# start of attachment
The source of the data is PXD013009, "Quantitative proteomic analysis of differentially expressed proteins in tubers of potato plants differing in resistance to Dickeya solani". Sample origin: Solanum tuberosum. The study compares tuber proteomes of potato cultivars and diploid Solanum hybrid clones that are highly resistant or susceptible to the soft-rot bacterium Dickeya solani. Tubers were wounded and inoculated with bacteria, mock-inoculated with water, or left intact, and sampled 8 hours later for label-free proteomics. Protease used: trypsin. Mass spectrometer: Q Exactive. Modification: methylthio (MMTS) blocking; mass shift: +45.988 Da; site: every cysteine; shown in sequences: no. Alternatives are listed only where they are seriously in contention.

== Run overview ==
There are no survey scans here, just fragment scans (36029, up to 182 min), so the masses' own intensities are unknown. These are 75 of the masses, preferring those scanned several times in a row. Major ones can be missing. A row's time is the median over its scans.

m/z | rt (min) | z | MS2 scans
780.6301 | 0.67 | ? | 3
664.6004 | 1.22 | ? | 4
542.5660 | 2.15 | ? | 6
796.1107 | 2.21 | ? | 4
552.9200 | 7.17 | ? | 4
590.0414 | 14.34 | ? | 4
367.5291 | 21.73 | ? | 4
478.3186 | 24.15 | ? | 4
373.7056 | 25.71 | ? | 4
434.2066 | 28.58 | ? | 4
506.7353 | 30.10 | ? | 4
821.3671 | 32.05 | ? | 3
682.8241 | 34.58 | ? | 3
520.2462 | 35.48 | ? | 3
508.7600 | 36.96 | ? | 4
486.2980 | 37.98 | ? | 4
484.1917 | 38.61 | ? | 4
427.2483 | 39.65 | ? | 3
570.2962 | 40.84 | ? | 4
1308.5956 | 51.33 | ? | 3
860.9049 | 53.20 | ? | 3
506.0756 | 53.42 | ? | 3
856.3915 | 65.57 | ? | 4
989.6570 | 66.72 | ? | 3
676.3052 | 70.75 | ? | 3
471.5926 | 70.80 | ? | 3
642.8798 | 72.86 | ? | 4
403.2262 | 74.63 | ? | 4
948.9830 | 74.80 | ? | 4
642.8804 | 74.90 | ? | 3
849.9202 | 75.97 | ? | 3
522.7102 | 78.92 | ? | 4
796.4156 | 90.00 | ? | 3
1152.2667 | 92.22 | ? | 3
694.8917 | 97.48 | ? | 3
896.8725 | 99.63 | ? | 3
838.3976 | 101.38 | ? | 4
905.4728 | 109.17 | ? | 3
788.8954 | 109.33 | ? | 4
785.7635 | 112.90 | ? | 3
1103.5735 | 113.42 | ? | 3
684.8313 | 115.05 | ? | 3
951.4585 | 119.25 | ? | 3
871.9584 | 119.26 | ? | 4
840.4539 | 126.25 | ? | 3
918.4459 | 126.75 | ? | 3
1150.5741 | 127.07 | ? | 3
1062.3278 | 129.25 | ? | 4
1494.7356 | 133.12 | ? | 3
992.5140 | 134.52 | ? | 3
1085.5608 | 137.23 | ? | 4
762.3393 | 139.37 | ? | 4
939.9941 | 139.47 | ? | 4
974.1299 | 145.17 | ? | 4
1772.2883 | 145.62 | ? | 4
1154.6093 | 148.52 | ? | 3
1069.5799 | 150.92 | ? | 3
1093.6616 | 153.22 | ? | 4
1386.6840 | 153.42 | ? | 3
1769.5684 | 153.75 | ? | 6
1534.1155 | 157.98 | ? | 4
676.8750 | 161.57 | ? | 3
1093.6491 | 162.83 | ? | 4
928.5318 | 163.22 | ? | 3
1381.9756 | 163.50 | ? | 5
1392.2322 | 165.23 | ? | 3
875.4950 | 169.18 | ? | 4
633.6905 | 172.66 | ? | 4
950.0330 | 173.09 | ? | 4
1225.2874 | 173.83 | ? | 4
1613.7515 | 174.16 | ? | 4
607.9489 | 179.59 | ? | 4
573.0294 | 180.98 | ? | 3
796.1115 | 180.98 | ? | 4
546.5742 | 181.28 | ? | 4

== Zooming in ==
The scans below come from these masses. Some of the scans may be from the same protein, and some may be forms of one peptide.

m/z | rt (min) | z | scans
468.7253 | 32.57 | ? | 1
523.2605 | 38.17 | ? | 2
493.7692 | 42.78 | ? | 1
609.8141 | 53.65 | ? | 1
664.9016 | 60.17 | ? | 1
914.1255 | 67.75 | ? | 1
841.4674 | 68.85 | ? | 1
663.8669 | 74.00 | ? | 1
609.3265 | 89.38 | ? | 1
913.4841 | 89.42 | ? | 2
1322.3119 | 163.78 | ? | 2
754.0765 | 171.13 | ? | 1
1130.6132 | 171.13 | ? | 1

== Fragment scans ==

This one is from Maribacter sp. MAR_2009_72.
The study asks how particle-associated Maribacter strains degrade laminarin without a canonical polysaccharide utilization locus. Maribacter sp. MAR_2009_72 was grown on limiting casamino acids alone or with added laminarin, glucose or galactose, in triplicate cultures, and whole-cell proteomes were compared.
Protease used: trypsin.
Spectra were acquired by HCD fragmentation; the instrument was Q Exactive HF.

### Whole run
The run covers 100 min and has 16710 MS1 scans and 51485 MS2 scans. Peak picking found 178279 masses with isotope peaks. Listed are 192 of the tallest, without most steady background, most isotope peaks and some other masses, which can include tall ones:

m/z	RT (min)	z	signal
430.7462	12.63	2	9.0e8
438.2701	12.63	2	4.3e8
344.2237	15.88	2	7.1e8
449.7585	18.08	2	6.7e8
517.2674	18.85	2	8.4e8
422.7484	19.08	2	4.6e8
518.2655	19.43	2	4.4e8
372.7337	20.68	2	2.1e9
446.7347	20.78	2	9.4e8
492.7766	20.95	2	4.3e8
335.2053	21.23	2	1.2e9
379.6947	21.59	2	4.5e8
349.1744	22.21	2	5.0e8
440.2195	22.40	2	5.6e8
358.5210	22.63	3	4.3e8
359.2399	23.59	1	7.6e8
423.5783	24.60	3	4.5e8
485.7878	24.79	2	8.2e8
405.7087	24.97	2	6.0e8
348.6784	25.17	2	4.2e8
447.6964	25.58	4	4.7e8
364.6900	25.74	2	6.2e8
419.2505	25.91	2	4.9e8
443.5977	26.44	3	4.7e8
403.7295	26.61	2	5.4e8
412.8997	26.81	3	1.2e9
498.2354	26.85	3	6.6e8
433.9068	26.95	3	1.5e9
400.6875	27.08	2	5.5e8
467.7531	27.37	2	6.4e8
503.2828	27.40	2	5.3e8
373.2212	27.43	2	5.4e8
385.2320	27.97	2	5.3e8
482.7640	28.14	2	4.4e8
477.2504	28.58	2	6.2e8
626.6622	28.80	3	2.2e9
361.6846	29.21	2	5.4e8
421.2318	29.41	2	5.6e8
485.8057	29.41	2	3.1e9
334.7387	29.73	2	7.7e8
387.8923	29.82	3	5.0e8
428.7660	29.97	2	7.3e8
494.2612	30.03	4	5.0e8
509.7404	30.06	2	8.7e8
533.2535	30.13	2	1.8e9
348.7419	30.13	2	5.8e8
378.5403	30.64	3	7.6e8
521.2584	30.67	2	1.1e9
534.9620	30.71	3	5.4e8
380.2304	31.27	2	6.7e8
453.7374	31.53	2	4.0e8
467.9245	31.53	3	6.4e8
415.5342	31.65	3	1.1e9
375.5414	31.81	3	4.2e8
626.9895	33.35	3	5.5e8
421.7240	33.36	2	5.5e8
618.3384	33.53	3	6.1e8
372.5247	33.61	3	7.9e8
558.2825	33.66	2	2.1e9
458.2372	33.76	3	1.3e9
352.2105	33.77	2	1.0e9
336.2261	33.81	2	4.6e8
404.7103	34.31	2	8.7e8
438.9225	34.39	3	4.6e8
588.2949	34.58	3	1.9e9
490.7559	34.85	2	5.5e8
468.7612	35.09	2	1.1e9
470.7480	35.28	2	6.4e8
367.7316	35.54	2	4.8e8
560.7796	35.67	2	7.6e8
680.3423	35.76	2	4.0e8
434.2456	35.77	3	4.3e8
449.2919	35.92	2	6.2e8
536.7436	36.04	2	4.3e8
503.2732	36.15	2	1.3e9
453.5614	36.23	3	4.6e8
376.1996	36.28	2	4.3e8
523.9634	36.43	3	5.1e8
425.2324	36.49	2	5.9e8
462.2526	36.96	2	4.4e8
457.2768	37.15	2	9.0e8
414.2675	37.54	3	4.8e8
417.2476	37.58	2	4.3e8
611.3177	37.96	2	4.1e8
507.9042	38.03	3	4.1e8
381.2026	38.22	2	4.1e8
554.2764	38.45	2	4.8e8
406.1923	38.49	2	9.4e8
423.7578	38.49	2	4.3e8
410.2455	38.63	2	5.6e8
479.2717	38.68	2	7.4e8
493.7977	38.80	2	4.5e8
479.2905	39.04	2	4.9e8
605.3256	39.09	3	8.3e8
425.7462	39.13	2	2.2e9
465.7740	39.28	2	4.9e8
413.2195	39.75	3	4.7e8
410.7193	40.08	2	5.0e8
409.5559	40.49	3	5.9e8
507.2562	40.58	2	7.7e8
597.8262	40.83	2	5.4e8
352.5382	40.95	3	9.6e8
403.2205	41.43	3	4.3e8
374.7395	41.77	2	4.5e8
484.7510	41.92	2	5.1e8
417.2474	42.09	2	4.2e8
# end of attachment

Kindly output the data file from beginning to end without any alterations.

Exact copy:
The source of the data is PXD013009, "Quantitative proteomic analysis of differentially expressed proteins in tubers of potato plants differing in resistance to Dickeya solani". Sample origin: Solanum tuberosum. The study compares tuber proteomes of potato cultivars and diploid Solanum hybrid clones that are highly resistant or susceptible to the soft-rot bacterium Dickeya solani. Tubers were wounded and inoculated with bacteria, mock-inoculated with water, or left intact, and sampled 8 hours later for label-free proteomics. Protease used: trypsin. Mass spectrometer: Q Exactive. Modification: methylthio (MMTS) blocking; mass shift: +45.988 Da; site: every cysteine; shown in sequences: no. Alternatives are listed only where they are seriously in contention.

== Run overview ==
There are no survey scans here, just fragment scans (36029, up to 182 min), so the masses' own intensities are unknown. These are 75 of the masses, preferring those scanned several times in a row. Major ones can be missing. A row's time is the median over its scans.

m/z | rt (min) | z | MS2 scans
780.6301 | 0.67 | ? | 3
664.6004 | 1.22 | ? | 4
542.5660 | 2.15 | ? | 6
796.1107 | 2.21 | ? | 4
552.9200 | 7.17 | ? | 4
590.0414 | 14.34 | ? | 4
367.5291 | 21.73 | ? | 4
478.3186 | 24.15 | ? | 4
373.7056 | 25.71 | ? | 4
434.2066 | 28.58 | ? | 4
506.7353 | 30.10 | ? | 4
821.3671 | 32.05 | ? | 3
682.8241 | 34.58 | ? | 3
520.2462 | 35.48 | ? | 3
508.7600 | 36.96 | ? | 4
486.2980 | 37.98 | ? | 4
484.1917 | 38.61 | ? | 4
427.2483 | 39.65 | ? | 3
570.2962 | 40.84 | ? | 4
1308.5956 | 51.33 | ? | 3
860.9049 | 53.20 | ? | 3
506.0756 | 53.42 | ? | 3
856.3915 | 65.57 | ? | 4
989.6570 | 66.72 | ? | 3
676.3052 | 70.75 | ? | 3
471.5926 | 70.80 | ? | 3
642.8798 | 72.86 | ? | 4
403.2262 | 74.63 | ? | 4
948.9830 | 74.80 | ? | 4
642.8804 | 74.90 | ? | 3
849.9202 | 75.97 | ? | 3
522.7102 | 78.92 | ? | 4
796.4156 | 90.00 | ? | 3
1152.2667 | 92.22 | ? | 3
694.8917 | 97.48 | ? | 3
896.8725 | 99.63 | ? | 3
838.3976 | 101.38 | ? | 4
905.4728 | 109.17 | ? | 3
788.8954 | 109.33 | ? | 4
785.7635 | 112.90 | ? | 3
1103.5735 | 113.42 | ? | 3
684.8313 | 115.05 | ? | 3
951.4585 | 119.25 | ? | 3
871.9584 | 119.26 | ? | 4
840.4539 | 126.25 | ? | 3
918.4459 | 126.75 | ? | 3
1150.5741 | 127.07 | ? | 3
1062.3278 | 129.25 | ? | 4
1494.7356 | 133.12 | ? | 3
992.5140 | 134.52 | ? | 3
1085.5608 | 137.23 | ? | 4
762.3393 | 139.37 | ? | 4
939.9941 | 139.47 | ? | 4
974.1299 | 145.17 | ? | 4
1772.2883 | 145.62 | ? | 4
1154.6093 | 148.52 | ? | 3
1069.5799 | 150.92 | ? | 3
1093.6616 | 153.22 | ? | 4
1386.6840 | 153.42 | ? | 3
1769.5684 | 153.75 | ? | 6
1534.1155 | 157.98 | ? | 4
676.8750 | 161.57 | ? | 3
1093.6491 | 162.83 | ? | 4
928.5318 | 163.22 | ? | 3
1381.9756 | 163.50 | ? | 5
1392.2322 | 165.23 | ? | 3
875.4950 | 169.18 | ? | 4
633.6905 | 172.66 | ? | 4
950.0330 | 173.09 | ? | 4
1225.2874 | 173.83 | ? | 4
1613.7515 | 174.16 | ? | 4
607.9489 | 179.59 | ? | 4
573.0294 | 180.98 | ? | 3
796.1115 | 180.98 | ? | 4
546.5742 | 181.28 | ? | 4

== Zooming in ==
The scans below come from these masses. Some of the scans may be from the same protein, and some may be forms of one peptide.

m/z | rt (min) | z | scans
468.7253 | 32.57 | ? | 1
523.2605 | 38.17 | ? | 2
493.7692 | 42.78 | ? | 1
609.8141 | 53.65 | ? | 1
664.9016 | 60.17 | ? | 1
914.1255 | 67.75 | ? | 1
841.4674 | 68.85 | ? | 1
663.8669 | 74.00 | ? | 1
609.3265 | 89.38 | ? | 1
913.4841 | 89.42 | ? | 2
1322.3119 | 163.78 | ? | 2
754.0765 | 171.13 | ? | 1
1130.6132 | 171.13 | ? | 1

== Fragment scans ==

This one is from Maribacter sp. MAR_2009_72.
The study asks how particle-associated Maribacter strains degrade laminarin without a canonical polysaccharide utilization locus. Maribacter sp. MAR_2009_72 was grown on limiting casamino acids alone or with added laminarin, glucose or galactose, in triplicate cultures, and whole-cell proteomes were compared.
Protease used: trypsin.
Spectra were acquired by HCD fragmentation; the instrument was Q Exactive HF.

### Whole run
The run covers 100 min and has 16710 MS1 scans and 51485 MS2 scans. Peak picking found 178279 masses with isotope peaks. Listed are 192 of the tallest, without most steady background, most isotope peaks and some other masses, which can include tall ones:

m/z	RT (min)	z	signal
430.7462	12.63	2	9.0e8
438.2701	12.63	2	4.3e8
344.2237	15.88	2	7.1e8
449.7585	18.08	2	6.7e8
517.2674	18.85	2	8.4e8
422.7484	19.08	2	4.6e8
518.2655	19.43	2	4.4e8
372.7337	20.68	2	2.1e9
446.7347	20.78	2	9.4e8
492.7766	20.95	2	4.3e8
335.2053	21.23	2	1.2e9
379.6947	21.59	2	4.5e8
349.1744	22.21	2	5.0e8
440.2195	22.40	2	5.6e8
358.5210	22.63	3	4.3e8
359.2399	23.59	1	7.6e8
423.5783	24.60	3	4.5e8
485.7878	24.79	2	8.2e8
405.7087	24.97	2	6.0e8
348.6784	25.17	2	4.2e8
447.6964	25.58	4	4.7e8
364.6900	25.74	2	6.2e8
419.2505	25.91	2	4.9e8
443.5977	26.44	3	4.7e8
403.7295	26.61	2	5.4e8
412.8997	26.81	3	1.2e9
498.2354	26.85	3	6.6e8
433.9068	26.95	3	1.5e9
400.6875	27.08	2	5.5e8
467.7531	27.37	2	6.4e8
503.2828	27.40	2	5.3e8
373.2212	27.43	2	5.4e8
385.2320	27.97	2	5.3e8
482.7640	28.14	2	4.4e8
477.2504	28.58	2	6.2e8
626.6622	28.80	3	2.2e9
361.6846	29.21	2	5.4e8
421.2318	29.41	2	5.6e8
485.8057	29.41	2	3.1e9
334.7387	29.73	2	7.7e8
387.8923	29.82	3	5.0e8
428.7660	29.97	2	7.3e8
494.2612	30.03	4	5.0e8
509.7404	30.06	2	8.7e8
533.2535	30.13	2	1.8e9
348.7419	30.13	2	5.8e8
378.5403	30.64	3	7.6e8
521.2584	30.67	2	1.1e9
534.9620	30.71	3	5.4e8
380.2304	31.27	2	6.7e8
453.7374	31.53	2	4.0e8
467.9245	31.53	3	6.4e8
415.5342	31.65	3	1.1e9
375.5414	31.81	3	4.2e8
626.9895	33.35	3	5.5e8
421.7240	33.36	2	5.5e8
618.3384	33.53	3	6.1e8
372.5247	33.61	3	7.9e8
558.2825	33.66	2	2.1e9
458.2372	33.76	3	1.3e9
352.2105	33.77	2	1.0e9
336.2261	33.81	2	4.6e8
404.7103	34.31	2	8.7e8
438.9225	34.39	3	4.6e8
588.2949	34.58	3	1.9e9
490.7559	34.85	2	5.5e8
468.7612	35.09	2	1.1e9
470.7480	35.28	2	6.4e8
367.7316	35.54	2	4.8e8
560.7796	35.67	2	7.6e8
680.3423	35.76	2	4.0e8
434.2456	35.77	3	4.3e8
449.2919	35.92	2	6.2e8
536.7436	36.04	2	4.3e8
503.2732	36.15	2	1.3e9
453.5614	36.23	3	4.6e8
376.1996	36.28	2	4.3e8
523.9634	36.43	3	5.1e8
425.2324	36.49	2	5.9e8
462.2526	36.96	2	4.4e8
457.2768	37.15	2	9.0e8
414.2675	37.54	3	4.8e8
417.2476	37.58	2	4.3e8
611.3177	37.96	2	4.1e8
507.9042	38.03	3	4.1e8
381.2026	38.22	2	4.1e8
554.2764	38.45	2	4.8e8
406.1923	38.49	2	9.4e8
423.7578	38.49	2	4.3e8
410.2455	38.63	2	5.6e8
479.2717	38.68	2	7.4e8
493.7977	38.80	2	4.5e8
479.2905	39.04	2	4.9e8
605.3256	39.09	3	8.3e8
425.7462	39.13	2	2.2e9
465.7740	39.28	2	4.9e8
413.2195	39.75	3	4.7e8
410.7193	40.08	2	5.0e8
409.5559	40.49	3	5.9e8
507.2562	40.58	2	7.7e8
597.8262	40.83	2	5.4e8
352.5382	40.95	3	9.6e8
403.2205	41.43	3	4.3e8
374.7395	41.77	2	4.5e8
484.7510	41.92	2	5.1e8
417.2474	42.09	2	4.2e8